Honor Code reforms should be available and understandable for all
September 29, 2011
Although it has not been highly publicized, the College of William and Mary has created the Honors System Review Committee to discuss and recommend changes to the Honor Code, which has not been revised since its last review in 1997. The Committee will present for public discussion a draft of the proposed changes by fall break.
Personally, I believe the Honor Code is an integral part of the academic structure here at the College and something that sets us apart from many other institutions of higher education. As such, I applaud the initiative taken to review the code in order to address issues that have arisen since 1997 as a result of the wording of the current statutes.
In regard to presenting a draft for public discussion, I do question to what extent these proposed changes will be publicized. The Honor Code and Honor Council, at least in my own experience, seem to operate outside of the focus of many students, and the poor participation in Honor Council elections is indicative of the lack of involvement by the student body as a whole. Consequently, I imagine that a small minority of students, administrative officials and faculty are drafting the proposed changes, and the input received on the draft to be presented to College President Taylor Reveley will come mainly from this same minority of students who feel they have a personal investment in the outcome of these changes.
The meetings to review the Honor Code are open to the public, but I would guess that attendance is not very high. The provisions of the current Honor Code are also available on the College’s website, but I doubt many students want to spend their free time between midterms gaining a better understanding of its intricacies.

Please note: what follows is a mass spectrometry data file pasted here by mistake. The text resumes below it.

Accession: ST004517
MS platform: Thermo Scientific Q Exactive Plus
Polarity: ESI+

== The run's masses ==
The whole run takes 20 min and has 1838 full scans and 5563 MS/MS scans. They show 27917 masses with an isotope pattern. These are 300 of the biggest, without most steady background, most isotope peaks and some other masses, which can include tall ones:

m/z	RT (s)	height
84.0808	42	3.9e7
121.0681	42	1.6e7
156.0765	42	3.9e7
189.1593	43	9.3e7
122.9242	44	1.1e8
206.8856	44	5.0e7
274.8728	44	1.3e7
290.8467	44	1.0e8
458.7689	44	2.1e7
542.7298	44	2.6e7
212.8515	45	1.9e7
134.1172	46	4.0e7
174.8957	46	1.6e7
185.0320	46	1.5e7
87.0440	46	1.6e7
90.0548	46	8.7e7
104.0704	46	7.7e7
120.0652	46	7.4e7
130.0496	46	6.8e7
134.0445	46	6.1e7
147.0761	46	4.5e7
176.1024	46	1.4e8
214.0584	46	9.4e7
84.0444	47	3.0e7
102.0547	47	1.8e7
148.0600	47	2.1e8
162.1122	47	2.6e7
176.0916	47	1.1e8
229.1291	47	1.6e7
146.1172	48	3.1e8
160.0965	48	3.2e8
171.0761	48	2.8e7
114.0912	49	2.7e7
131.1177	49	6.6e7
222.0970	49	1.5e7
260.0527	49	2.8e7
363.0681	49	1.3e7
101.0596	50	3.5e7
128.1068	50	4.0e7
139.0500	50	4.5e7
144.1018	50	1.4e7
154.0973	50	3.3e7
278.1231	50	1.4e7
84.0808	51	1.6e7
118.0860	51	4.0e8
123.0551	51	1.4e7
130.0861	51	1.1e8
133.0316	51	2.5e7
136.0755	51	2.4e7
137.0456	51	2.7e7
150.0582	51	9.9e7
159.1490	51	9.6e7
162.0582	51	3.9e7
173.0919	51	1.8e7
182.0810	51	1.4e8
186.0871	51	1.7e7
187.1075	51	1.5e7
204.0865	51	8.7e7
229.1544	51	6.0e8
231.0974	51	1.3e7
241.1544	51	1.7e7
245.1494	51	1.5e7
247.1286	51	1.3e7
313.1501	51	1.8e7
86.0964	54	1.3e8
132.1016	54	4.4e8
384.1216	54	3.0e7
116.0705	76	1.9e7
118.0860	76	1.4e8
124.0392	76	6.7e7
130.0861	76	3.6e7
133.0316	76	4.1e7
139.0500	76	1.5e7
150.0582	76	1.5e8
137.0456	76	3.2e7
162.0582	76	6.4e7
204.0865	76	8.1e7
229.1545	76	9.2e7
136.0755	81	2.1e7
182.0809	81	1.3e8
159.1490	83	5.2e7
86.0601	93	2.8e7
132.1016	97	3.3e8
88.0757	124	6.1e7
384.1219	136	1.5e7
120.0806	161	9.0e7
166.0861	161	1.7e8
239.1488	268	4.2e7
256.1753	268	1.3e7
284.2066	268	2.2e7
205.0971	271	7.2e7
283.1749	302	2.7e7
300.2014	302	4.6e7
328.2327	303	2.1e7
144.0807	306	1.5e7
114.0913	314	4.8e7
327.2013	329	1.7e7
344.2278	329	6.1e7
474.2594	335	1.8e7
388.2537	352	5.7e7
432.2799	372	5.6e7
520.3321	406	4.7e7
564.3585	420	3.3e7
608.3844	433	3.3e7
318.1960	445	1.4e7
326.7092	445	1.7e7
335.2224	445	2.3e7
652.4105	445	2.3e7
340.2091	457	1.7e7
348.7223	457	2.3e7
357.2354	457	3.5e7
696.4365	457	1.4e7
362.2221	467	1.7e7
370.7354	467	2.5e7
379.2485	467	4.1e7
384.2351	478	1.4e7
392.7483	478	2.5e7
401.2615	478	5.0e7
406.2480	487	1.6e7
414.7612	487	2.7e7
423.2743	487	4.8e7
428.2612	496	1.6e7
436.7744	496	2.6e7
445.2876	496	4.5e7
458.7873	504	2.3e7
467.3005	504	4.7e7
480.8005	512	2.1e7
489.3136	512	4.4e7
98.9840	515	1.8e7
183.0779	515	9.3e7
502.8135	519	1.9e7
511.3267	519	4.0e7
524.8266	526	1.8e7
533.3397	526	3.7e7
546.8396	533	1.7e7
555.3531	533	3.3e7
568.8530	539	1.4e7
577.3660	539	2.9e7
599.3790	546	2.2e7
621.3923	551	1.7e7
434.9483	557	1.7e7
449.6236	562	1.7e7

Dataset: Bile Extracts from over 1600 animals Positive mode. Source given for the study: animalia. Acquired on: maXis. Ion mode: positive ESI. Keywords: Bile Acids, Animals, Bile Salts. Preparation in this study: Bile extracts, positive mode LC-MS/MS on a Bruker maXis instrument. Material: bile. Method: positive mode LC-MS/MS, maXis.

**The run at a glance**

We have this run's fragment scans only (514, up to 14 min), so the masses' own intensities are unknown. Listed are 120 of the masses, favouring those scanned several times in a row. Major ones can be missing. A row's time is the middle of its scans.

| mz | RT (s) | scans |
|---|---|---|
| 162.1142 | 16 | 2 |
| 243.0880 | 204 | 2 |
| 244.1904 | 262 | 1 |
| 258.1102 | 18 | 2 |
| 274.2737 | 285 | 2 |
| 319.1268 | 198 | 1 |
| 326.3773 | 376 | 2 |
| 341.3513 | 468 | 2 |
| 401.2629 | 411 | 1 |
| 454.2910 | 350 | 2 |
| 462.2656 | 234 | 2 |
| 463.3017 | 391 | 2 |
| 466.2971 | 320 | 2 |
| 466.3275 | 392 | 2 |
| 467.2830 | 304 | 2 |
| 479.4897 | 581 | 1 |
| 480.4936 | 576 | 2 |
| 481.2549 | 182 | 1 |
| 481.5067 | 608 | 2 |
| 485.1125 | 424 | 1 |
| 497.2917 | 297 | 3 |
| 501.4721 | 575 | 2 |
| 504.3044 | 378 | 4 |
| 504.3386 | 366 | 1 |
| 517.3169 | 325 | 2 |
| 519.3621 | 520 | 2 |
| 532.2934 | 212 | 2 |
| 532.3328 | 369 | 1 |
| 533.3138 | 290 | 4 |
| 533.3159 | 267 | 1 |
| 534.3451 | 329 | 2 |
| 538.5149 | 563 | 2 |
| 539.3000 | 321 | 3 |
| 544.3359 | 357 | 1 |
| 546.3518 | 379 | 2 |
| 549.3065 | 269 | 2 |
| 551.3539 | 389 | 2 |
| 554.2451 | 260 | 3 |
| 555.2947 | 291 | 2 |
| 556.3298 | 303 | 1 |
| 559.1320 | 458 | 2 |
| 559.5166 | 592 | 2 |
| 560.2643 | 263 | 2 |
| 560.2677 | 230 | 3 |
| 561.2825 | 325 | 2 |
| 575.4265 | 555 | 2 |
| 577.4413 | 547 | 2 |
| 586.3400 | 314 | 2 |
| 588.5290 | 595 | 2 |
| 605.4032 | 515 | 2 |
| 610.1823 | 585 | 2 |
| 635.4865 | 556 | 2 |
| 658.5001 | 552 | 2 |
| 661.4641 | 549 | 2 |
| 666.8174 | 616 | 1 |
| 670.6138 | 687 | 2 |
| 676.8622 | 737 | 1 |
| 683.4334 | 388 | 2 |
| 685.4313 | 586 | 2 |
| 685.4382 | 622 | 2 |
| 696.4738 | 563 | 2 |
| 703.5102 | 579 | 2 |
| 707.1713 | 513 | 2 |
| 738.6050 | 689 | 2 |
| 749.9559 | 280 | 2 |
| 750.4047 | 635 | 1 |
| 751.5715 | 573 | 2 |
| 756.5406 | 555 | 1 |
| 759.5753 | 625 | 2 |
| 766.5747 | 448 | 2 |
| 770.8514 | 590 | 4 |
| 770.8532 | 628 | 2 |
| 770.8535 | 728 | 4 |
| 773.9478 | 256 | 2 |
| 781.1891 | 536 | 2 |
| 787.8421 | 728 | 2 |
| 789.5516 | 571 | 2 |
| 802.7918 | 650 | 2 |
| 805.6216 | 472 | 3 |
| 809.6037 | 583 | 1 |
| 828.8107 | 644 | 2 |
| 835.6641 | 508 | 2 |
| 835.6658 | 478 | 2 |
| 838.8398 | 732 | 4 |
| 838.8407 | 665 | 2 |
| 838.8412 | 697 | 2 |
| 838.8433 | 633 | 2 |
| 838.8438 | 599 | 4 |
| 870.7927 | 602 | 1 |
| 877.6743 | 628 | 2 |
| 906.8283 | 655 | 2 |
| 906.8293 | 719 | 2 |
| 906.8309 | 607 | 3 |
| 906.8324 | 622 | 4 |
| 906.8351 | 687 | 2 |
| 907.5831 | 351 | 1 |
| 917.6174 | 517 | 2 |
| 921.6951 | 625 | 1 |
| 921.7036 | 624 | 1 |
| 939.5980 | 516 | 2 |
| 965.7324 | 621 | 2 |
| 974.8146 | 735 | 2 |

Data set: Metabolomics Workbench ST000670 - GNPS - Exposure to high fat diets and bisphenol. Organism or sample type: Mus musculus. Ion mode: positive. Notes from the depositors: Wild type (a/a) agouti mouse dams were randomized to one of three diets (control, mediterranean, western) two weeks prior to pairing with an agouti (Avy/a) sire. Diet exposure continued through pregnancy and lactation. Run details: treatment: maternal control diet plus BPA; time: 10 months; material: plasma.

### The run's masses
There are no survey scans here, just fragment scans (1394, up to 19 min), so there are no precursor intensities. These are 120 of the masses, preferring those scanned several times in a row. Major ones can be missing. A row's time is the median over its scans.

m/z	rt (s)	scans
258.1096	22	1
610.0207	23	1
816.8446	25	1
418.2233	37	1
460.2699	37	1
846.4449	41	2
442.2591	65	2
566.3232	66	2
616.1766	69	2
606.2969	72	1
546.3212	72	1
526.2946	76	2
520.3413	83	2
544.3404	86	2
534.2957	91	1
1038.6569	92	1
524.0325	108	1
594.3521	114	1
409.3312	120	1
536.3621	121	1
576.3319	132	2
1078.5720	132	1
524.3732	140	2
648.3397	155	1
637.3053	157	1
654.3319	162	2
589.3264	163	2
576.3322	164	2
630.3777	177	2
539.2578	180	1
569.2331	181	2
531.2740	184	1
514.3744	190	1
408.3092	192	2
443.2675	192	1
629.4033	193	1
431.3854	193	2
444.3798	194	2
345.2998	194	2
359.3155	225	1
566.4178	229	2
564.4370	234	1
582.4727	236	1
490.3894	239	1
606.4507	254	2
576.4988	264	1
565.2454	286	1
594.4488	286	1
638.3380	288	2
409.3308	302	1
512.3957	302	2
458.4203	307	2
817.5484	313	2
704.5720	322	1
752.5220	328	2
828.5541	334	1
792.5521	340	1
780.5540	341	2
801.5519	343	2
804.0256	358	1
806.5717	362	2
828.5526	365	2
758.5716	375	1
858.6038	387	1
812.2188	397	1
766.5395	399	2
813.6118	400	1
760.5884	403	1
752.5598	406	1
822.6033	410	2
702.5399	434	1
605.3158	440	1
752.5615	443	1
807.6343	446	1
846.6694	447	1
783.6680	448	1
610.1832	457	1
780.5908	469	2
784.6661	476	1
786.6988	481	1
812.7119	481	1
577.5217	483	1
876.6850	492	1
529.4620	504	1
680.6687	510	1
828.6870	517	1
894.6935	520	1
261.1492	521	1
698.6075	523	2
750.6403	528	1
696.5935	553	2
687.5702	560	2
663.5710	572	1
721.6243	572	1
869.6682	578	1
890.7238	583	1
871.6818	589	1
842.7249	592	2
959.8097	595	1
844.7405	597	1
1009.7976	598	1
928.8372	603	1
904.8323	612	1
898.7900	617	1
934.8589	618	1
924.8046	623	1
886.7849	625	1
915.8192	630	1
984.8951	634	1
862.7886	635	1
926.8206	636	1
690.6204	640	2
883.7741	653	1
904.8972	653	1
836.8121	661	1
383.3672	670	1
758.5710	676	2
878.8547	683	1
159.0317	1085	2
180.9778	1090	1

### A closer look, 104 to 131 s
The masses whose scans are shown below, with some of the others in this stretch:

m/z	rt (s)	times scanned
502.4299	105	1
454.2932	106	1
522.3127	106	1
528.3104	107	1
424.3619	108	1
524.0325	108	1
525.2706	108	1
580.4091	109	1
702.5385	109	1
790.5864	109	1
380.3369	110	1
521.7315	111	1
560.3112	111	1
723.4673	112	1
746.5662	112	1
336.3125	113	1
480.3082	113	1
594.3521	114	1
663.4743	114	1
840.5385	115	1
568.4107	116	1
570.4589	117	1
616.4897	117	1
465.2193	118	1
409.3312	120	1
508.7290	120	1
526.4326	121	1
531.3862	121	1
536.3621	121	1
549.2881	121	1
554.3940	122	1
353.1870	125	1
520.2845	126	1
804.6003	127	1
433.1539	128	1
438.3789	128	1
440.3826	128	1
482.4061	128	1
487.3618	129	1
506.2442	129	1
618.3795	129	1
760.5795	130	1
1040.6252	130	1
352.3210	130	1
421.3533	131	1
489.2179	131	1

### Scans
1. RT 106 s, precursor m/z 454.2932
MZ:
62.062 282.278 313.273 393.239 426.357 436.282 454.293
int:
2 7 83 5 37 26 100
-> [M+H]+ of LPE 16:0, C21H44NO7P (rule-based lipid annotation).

The easiest retort to my statements is that the burden of understanding the code and the proposed changes is on each individual student, which I indeed agree with. The only thing that I would ask of the Review Committee is to present the proposed changes in a brief and easy-to-understand fashion. Providing clarity in layman’s terms will create more transparency and allow more students to provide input, which in turn will make the changes more effective.
Because the Honor Code is such an integral part of the College’s academic system, publicizing these changes in multiple formats will help to reach a greater portion of the campus. One email with a survey will only get lost in the multitudes of emails students receive on a daily basis. I would recommend public posting of the changes, short question-and-answer sessions about the changes, and postings in Student Happenings. All three of these methods working in tandem will allow students to educate themselves more convienently on the changes and to provide valuable feedback to the Committee and Reveley.